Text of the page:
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An Actor’s Preparation For An Audition
Auditions may be for individual productions or for an entire season. They can also be for one theatre company or for several as in the case of regional combined auditions that happen around the country, particularly from January through March. Auditions for individual shows usually involve reading from the script. The actors may read with other actors throughout the audition, or the actors can read lines with a staff person. Generally, there are two basic types of auditions: open casting auditions, also well known as “cattle calls,” and casting auditions, or casting interviews.
Open Casting Calls
Open casting calls are usually open to anyone who finds out about them. It is not unusual to find a varying array of types or plain individuals with not much acting experience trying out for these roles. Obvious advantages of open casting calls are that anyone can try out, even if the person doesn’t have an agent. And so for the actor not yet with an agent it might be an opportunity to land one by impressing a casting director well enough so that a referral is made.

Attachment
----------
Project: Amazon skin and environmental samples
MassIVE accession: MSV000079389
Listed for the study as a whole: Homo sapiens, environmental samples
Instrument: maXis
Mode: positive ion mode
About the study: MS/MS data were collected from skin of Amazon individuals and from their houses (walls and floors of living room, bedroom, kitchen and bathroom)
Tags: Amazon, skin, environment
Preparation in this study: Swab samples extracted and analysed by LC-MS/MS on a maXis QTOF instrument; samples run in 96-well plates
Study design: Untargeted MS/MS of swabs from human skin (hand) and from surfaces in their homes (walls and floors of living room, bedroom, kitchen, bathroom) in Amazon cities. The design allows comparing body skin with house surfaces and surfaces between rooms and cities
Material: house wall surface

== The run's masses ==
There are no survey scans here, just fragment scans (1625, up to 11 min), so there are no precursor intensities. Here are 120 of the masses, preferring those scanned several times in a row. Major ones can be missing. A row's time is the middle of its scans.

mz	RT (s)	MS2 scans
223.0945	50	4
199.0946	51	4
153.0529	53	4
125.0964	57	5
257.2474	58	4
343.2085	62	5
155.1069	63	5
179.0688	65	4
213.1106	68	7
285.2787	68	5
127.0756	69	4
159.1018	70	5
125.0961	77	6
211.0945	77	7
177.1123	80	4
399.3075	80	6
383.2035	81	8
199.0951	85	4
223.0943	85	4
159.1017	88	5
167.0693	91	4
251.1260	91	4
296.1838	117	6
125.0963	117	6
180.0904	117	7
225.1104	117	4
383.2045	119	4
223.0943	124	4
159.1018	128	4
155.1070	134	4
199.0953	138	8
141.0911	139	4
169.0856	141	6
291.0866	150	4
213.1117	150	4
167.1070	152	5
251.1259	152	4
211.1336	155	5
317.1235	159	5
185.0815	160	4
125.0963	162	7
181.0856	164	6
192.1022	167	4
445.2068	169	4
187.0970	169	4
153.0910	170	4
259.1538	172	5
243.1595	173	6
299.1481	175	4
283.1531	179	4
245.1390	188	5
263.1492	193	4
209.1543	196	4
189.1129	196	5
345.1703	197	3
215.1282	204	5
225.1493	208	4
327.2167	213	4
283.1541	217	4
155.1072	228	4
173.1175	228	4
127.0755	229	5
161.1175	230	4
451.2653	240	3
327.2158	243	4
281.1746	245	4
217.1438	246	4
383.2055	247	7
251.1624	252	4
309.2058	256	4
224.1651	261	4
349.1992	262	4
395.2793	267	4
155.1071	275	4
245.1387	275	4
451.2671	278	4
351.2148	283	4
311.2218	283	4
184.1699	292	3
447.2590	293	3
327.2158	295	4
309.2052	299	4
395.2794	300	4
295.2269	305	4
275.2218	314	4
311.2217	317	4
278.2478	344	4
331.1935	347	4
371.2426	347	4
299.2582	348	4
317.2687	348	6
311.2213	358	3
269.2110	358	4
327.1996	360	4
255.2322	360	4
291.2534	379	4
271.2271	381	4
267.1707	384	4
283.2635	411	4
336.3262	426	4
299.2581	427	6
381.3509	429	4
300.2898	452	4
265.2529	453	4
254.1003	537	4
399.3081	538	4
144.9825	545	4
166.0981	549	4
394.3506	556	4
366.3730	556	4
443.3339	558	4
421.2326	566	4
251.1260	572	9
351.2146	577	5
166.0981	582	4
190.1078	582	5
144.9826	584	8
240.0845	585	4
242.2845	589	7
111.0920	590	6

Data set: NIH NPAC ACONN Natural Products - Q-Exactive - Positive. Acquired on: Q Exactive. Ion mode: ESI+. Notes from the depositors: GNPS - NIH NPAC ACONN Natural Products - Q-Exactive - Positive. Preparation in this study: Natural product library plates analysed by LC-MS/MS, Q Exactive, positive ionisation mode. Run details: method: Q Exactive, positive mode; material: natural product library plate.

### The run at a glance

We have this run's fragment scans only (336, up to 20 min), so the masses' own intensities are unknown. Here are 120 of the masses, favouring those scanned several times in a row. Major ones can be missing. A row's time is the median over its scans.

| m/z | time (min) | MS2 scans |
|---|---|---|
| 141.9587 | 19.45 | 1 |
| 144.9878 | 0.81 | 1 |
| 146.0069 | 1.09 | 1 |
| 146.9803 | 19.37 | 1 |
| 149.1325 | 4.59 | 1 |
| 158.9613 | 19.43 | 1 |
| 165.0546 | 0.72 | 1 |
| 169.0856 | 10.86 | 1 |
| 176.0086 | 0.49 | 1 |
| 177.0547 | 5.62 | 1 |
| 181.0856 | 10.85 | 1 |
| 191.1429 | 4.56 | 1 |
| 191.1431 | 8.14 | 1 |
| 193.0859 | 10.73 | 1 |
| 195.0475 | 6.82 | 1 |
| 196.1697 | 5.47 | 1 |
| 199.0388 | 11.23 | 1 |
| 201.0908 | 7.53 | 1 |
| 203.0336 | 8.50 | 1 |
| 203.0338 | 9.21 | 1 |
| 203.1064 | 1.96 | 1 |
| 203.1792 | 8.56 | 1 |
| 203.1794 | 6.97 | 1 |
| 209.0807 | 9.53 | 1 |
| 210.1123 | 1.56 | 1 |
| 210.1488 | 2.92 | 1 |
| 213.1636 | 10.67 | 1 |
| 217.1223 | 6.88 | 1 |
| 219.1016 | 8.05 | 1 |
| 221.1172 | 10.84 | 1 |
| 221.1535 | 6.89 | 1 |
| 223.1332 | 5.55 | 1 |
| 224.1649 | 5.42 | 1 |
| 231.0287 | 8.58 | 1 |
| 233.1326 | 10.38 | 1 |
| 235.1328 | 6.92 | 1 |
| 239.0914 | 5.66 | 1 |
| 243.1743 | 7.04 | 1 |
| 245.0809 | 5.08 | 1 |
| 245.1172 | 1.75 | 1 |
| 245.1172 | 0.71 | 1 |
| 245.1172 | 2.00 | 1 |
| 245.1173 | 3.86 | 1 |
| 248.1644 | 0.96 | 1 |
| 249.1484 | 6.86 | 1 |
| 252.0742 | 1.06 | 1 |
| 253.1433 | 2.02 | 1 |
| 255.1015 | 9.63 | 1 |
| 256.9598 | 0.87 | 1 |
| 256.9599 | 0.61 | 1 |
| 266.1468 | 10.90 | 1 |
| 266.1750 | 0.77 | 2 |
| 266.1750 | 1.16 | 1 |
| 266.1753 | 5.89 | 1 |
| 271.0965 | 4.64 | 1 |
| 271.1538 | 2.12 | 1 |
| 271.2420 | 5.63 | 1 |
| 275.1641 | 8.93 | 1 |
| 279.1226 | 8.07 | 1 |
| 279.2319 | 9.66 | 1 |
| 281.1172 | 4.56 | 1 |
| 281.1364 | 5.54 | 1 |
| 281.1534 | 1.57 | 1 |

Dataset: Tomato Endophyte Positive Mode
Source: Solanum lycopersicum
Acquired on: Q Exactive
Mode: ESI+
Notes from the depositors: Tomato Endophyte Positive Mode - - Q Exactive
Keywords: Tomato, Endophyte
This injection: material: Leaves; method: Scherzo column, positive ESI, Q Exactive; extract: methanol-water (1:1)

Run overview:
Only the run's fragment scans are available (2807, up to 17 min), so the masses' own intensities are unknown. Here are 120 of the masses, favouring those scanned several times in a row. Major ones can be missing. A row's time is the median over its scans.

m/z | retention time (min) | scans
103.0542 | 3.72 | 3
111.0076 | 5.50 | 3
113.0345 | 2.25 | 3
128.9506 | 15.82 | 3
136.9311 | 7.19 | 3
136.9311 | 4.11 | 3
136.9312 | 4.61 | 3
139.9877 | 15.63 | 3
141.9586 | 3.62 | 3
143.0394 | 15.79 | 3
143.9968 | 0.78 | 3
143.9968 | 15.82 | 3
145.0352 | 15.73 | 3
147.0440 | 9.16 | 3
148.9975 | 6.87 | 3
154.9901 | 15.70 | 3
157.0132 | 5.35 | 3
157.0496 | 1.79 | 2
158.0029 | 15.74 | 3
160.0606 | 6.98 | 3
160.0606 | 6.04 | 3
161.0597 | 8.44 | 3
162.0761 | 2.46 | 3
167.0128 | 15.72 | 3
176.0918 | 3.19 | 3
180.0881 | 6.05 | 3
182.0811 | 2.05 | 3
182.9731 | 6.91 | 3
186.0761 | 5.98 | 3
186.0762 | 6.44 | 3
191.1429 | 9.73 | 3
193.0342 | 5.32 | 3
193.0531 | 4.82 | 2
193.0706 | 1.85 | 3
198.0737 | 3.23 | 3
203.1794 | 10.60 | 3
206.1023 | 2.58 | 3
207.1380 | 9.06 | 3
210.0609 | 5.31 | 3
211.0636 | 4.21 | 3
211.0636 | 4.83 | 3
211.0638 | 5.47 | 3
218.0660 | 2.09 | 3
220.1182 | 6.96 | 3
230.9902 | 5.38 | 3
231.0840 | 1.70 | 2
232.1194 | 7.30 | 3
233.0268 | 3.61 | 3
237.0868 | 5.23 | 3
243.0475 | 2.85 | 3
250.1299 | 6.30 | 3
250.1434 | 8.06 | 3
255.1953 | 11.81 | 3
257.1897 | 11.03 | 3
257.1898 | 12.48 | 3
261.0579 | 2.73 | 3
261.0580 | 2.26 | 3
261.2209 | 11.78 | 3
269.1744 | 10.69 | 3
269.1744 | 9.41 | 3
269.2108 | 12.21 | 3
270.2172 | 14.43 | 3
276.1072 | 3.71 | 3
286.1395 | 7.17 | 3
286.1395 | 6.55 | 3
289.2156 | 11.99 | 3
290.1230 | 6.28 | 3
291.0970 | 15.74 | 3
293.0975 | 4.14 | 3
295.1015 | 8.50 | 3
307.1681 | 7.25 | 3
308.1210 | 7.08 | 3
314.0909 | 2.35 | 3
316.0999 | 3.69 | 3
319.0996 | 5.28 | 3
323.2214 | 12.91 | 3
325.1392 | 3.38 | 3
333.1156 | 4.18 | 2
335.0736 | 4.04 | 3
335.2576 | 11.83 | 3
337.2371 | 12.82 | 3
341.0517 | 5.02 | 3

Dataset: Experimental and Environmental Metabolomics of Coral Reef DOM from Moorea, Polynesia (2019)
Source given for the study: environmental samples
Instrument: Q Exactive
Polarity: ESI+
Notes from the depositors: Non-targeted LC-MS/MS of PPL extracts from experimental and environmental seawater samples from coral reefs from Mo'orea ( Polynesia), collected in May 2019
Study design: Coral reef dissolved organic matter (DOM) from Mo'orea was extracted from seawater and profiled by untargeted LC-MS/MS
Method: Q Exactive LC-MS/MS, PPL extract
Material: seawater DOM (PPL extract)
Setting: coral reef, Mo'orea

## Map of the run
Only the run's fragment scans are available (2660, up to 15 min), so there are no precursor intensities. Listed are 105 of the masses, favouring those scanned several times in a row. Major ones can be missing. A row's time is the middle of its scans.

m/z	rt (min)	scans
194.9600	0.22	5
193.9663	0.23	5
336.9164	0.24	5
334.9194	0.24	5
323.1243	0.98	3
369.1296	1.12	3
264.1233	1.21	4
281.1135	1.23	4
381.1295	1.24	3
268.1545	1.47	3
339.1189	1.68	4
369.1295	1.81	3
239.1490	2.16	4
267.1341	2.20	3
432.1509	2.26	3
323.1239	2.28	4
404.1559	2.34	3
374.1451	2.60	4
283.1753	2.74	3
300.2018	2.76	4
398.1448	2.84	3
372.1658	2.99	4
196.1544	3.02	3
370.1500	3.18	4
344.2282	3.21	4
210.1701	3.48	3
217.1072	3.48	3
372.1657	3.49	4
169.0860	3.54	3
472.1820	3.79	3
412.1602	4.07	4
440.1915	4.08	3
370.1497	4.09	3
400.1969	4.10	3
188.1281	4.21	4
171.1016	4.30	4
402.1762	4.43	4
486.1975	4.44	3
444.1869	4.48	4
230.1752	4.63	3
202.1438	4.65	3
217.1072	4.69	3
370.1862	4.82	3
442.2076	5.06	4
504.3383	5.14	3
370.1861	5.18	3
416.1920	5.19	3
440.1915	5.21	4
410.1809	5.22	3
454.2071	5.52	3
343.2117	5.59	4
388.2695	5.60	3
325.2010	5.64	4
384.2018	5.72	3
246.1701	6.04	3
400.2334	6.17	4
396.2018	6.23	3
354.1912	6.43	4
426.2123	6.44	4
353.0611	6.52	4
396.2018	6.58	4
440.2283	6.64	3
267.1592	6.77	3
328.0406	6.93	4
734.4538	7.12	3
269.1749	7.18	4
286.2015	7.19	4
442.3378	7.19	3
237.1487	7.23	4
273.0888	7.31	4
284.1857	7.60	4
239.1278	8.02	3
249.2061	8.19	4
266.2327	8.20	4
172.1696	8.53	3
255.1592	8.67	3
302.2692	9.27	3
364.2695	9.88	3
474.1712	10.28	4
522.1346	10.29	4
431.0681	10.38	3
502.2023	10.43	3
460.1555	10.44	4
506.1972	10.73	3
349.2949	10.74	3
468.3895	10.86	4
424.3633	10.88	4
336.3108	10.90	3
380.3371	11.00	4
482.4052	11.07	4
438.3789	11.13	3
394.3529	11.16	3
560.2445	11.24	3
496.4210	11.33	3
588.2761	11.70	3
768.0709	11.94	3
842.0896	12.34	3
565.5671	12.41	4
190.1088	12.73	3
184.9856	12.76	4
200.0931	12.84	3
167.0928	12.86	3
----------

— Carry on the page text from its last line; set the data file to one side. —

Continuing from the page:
Open casting calls try to attract as many potential candidates as possible, so you will often find advertisements for them in newspapers and magazines or on web sites. Another advantage for trained actors is that they may fair better in the audition than the untrained and inexperienced hopeful who get weeded out in the early going. But for the trained by inexperienced acting hopeful, open casting calls can offer plenty of practice auditioning within a limited time frame in usually less than ideal or pressured environments.